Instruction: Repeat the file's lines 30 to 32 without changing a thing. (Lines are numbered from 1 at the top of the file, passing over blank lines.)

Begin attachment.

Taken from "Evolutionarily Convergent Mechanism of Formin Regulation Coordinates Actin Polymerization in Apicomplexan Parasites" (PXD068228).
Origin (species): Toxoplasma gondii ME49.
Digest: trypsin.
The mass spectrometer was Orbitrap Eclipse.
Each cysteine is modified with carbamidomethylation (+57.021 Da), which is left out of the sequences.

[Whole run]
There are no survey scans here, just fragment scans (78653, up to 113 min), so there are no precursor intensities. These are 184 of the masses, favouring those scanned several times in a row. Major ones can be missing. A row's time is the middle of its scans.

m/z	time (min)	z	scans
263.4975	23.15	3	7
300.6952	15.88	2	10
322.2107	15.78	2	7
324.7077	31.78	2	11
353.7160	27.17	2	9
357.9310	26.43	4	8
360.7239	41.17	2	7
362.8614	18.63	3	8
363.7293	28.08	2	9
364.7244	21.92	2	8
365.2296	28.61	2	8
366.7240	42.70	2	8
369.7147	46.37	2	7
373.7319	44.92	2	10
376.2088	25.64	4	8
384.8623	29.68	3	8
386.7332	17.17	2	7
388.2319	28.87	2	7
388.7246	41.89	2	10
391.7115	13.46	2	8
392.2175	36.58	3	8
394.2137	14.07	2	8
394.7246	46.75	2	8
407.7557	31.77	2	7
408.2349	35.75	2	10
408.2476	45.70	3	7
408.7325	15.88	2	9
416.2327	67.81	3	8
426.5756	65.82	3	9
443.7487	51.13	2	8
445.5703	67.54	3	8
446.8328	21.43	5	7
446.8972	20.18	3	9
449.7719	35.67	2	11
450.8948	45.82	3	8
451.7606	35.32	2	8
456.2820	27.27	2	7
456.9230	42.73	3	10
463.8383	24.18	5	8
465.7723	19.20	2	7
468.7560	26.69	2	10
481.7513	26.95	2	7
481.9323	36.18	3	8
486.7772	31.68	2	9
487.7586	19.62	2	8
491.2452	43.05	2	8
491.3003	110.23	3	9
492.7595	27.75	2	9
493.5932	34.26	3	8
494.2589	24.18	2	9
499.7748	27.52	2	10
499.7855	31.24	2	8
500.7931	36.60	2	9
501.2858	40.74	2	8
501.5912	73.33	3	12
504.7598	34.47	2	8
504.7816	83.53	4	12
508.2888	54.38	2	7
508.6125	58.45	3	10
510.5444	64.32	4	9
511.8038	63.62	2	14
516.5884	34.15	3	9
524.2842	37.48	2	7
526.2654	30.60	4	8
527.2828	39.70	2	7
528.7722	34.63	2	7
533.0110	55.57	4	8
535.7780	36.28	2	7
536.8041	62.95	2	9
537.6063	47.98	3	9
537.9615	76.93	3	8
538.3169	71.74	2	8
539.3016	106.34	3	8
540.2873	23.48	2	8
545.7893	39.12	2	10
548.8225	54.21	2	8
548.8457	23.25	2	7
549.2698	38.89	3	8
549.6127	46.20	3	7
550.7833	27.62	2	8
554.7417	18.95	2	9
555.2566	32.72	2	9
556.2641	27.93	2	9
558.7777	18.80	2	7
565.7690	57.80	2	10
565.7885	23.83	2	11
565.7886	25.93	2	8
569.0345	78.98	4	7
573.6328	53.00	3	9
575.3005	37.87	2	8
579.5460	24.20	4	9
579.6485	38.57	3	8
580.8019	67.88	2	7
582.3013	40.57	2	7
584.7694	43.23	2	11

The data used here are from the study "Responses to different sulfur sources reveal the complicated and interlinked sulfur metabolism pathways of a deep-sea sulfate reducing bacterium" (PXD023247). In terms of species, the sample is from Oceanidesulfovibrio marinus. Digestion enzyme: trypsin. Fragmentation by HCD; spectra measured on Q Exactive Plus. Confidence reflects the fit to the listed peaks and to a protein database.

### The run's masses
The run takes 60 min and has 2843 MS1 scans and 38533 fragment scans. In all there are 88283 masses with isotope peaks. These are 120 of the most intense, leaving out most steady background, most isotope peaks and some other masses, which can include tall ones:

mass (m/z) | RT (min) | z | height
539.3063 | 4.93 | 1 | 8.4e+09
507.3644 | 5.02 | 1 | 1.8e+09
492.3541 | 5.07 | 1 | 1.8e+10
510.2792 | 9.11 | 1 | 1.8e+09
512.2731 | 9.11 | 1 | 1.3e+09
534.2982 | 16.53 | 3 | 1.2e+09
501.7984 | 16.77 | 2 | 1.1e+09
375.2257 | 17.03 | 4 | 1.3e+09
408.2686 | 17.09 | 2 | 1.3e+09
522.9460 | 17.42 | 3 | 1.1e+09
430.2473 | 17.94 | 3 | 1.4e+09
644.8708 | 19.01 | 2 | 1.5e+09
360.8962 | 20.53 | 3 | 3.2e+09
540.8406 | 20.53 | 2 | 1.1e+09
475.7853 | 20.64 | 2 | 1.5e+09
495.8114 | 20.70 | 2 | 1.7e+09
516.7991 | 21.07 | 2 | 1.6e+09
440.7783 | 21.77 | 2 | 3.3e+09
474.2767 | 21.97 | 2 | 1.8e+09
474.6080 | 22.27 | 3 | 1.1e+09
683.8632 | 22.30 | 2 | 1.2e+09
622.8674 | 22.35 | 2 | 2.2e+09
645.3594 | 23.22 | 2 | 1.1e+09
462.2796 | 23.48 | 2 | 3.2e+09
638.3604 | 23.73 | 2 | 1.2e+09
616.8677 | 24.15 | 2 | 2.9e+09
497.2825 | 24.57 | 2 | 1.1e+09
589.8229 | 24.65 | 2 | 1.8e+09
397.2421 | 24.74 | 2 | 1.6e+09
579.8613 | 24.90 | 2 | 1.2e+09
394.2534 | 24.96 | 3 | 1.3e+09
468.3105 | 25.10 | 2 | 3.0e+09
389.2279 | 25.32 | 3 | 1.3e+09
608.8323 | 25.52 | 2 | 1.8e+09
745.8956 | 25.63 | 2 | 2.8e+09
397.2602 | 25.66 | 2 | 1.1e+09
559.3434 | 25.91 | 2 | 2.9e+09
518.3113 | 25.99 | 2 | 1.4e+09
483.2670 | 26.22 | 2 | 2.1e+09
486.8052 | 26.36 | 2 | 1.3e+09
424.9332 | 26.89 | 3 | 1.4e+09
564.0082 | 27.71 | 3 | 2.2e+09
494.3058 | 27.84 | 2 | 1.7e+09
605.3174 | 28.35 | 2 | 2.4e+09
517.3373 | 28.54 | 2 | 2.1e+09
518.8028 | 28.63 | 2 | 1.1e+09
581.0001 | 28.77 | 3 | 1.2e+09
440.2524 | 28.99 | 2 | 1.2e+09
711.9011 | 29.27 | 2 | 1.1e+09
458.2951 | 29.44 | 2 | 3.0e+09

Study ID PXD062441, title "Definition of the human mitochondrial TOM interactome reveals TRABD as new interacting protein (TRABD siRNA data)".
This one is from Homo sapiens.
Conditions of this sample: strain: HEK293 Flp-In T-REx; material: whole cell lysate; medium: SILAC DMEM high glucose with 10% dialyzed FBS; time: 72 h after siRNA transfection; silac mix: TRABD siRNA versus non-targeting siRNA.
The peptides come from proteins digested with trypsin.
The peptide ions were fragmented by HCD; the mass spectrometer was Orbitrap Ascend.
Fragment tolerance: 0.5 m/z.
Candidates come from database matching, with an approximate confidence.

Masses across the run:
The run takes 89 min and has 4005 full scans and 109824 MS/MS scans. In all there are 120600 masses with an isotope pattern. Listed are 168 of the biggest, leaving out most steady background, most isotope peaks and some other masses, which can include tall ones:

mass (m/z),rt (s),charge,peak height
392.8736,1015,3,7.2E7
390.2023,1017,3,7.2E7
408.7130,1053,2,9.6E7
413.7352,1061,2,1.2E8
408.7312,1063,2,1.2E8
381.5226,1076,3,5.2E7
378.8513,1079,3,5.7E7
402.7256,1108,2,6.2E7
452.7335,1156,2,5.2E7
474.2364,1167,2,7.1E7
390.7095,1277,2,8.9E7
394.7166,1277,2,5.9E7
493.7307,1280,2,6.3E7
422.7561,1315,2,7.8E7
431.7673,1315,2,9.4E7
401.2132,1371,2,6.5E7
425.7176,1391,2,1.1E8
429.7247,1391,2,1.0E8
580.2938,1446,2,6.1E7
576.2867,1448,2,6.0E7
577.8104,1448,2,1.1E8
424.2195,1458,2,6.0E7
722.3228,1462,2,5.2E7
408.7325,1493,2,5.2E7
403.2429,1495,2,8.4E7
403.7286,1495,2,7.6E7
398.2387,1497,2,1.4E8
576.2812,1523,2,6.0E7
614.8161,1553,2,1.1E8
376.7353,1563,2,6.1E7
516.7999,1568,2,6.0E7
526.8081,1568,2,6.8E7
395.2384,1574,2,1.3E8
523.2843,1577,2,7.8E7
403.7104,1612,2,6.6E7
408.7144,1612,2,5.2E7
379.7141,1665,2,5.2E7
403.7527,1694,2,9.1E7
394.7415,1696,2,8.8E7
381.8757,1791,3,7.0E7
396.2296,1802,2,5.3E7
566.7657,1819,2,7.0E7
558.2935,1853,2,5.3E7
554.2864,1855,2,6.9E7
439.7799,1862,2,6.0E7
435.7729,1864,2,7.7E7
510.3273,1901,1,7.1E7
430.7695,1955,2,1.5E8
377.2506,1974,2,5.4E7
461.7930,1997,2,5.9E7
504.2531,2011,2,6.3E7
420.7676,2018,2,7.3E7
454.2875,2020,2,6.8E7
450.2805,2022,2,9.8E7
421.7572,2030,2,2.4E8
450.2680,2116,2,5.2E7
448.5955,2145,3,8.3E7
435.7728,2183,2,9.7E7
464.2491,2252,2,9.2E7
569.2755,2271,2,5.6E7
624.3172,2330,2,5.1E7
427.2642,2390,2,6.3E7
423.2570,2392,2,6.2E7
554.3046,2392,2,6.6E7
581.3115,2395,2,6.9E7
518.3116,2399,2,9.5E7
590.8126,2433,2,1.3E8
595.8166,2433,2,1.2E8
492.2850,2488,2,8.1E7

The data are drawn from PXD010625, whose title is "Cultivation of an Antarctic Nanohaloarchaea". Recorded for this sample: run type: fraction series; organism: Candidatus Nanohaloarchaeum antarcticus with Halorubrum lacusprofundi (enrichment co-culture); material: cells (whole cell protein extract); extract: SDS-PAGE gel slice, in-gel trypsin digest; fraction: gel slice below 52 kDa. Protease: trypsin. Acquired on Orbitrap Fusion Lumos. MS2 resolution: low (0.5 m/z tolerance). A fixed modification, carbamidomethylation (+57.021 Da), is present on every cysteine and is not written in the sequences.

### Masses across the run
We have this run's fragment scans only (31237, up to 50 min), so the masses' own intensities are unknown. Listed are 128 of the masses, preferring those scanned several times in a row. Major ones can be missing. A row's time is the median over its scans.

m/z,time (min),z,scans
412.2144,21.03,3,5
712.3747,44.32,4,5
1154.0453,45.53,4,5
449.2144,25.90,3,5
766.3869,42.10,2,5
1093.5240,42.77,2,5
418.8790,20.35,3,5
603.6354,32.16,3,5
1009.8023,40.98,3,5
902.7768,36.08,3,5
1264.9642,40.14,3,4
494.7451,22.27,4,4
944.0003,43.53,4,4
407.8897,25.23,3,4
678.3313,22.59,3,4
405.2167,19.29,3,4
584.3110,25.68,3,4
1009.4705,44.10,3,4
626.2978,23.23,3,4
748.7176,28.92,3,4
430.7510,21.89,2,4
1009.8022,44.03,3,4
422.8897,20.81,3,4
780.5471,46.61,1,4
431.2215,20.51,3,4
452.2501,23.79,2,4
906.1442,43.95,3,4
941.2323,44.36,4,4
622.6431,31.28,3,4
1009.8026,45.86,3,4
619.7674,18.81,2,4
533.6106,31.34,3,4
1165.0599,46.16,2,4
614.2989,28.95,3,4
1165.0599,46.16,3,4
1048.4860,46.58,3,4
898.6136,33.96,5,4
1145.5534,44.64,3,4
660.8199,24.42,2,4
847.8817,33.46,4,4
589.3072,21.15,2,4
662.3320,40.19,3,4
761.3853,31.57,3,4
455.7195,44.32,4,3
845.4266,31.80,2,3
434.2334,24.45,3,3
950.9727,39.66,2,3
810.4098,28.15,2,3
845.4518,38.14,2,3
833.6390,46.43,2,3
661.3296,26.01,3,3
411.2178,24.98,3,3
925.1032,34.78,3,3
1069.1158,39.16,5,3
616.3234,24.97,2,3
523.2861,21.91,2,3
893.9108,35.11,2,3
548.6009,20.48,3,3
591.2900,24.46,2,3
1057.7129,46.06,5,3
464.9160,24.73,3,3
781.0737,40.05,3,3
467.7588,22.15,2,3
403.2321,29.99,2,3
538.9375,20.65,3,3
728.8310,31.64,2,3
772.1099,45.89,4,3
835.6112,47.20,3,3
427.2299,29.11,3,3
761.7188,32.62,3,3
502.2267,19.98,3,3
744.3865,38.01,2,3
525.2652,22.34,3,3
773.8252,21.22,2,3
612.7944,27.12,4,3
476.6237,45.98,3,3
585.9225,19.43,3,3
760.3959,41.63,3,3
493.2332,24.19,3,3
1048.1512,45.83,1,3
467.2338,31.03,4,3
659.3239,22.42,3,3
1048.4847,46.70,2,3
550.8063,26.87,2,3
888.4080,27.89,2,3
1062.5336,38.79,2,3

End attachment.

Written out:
394.2137	14.07	2	8
394.7246	46.75	2	8
407.7557	31.77	2	7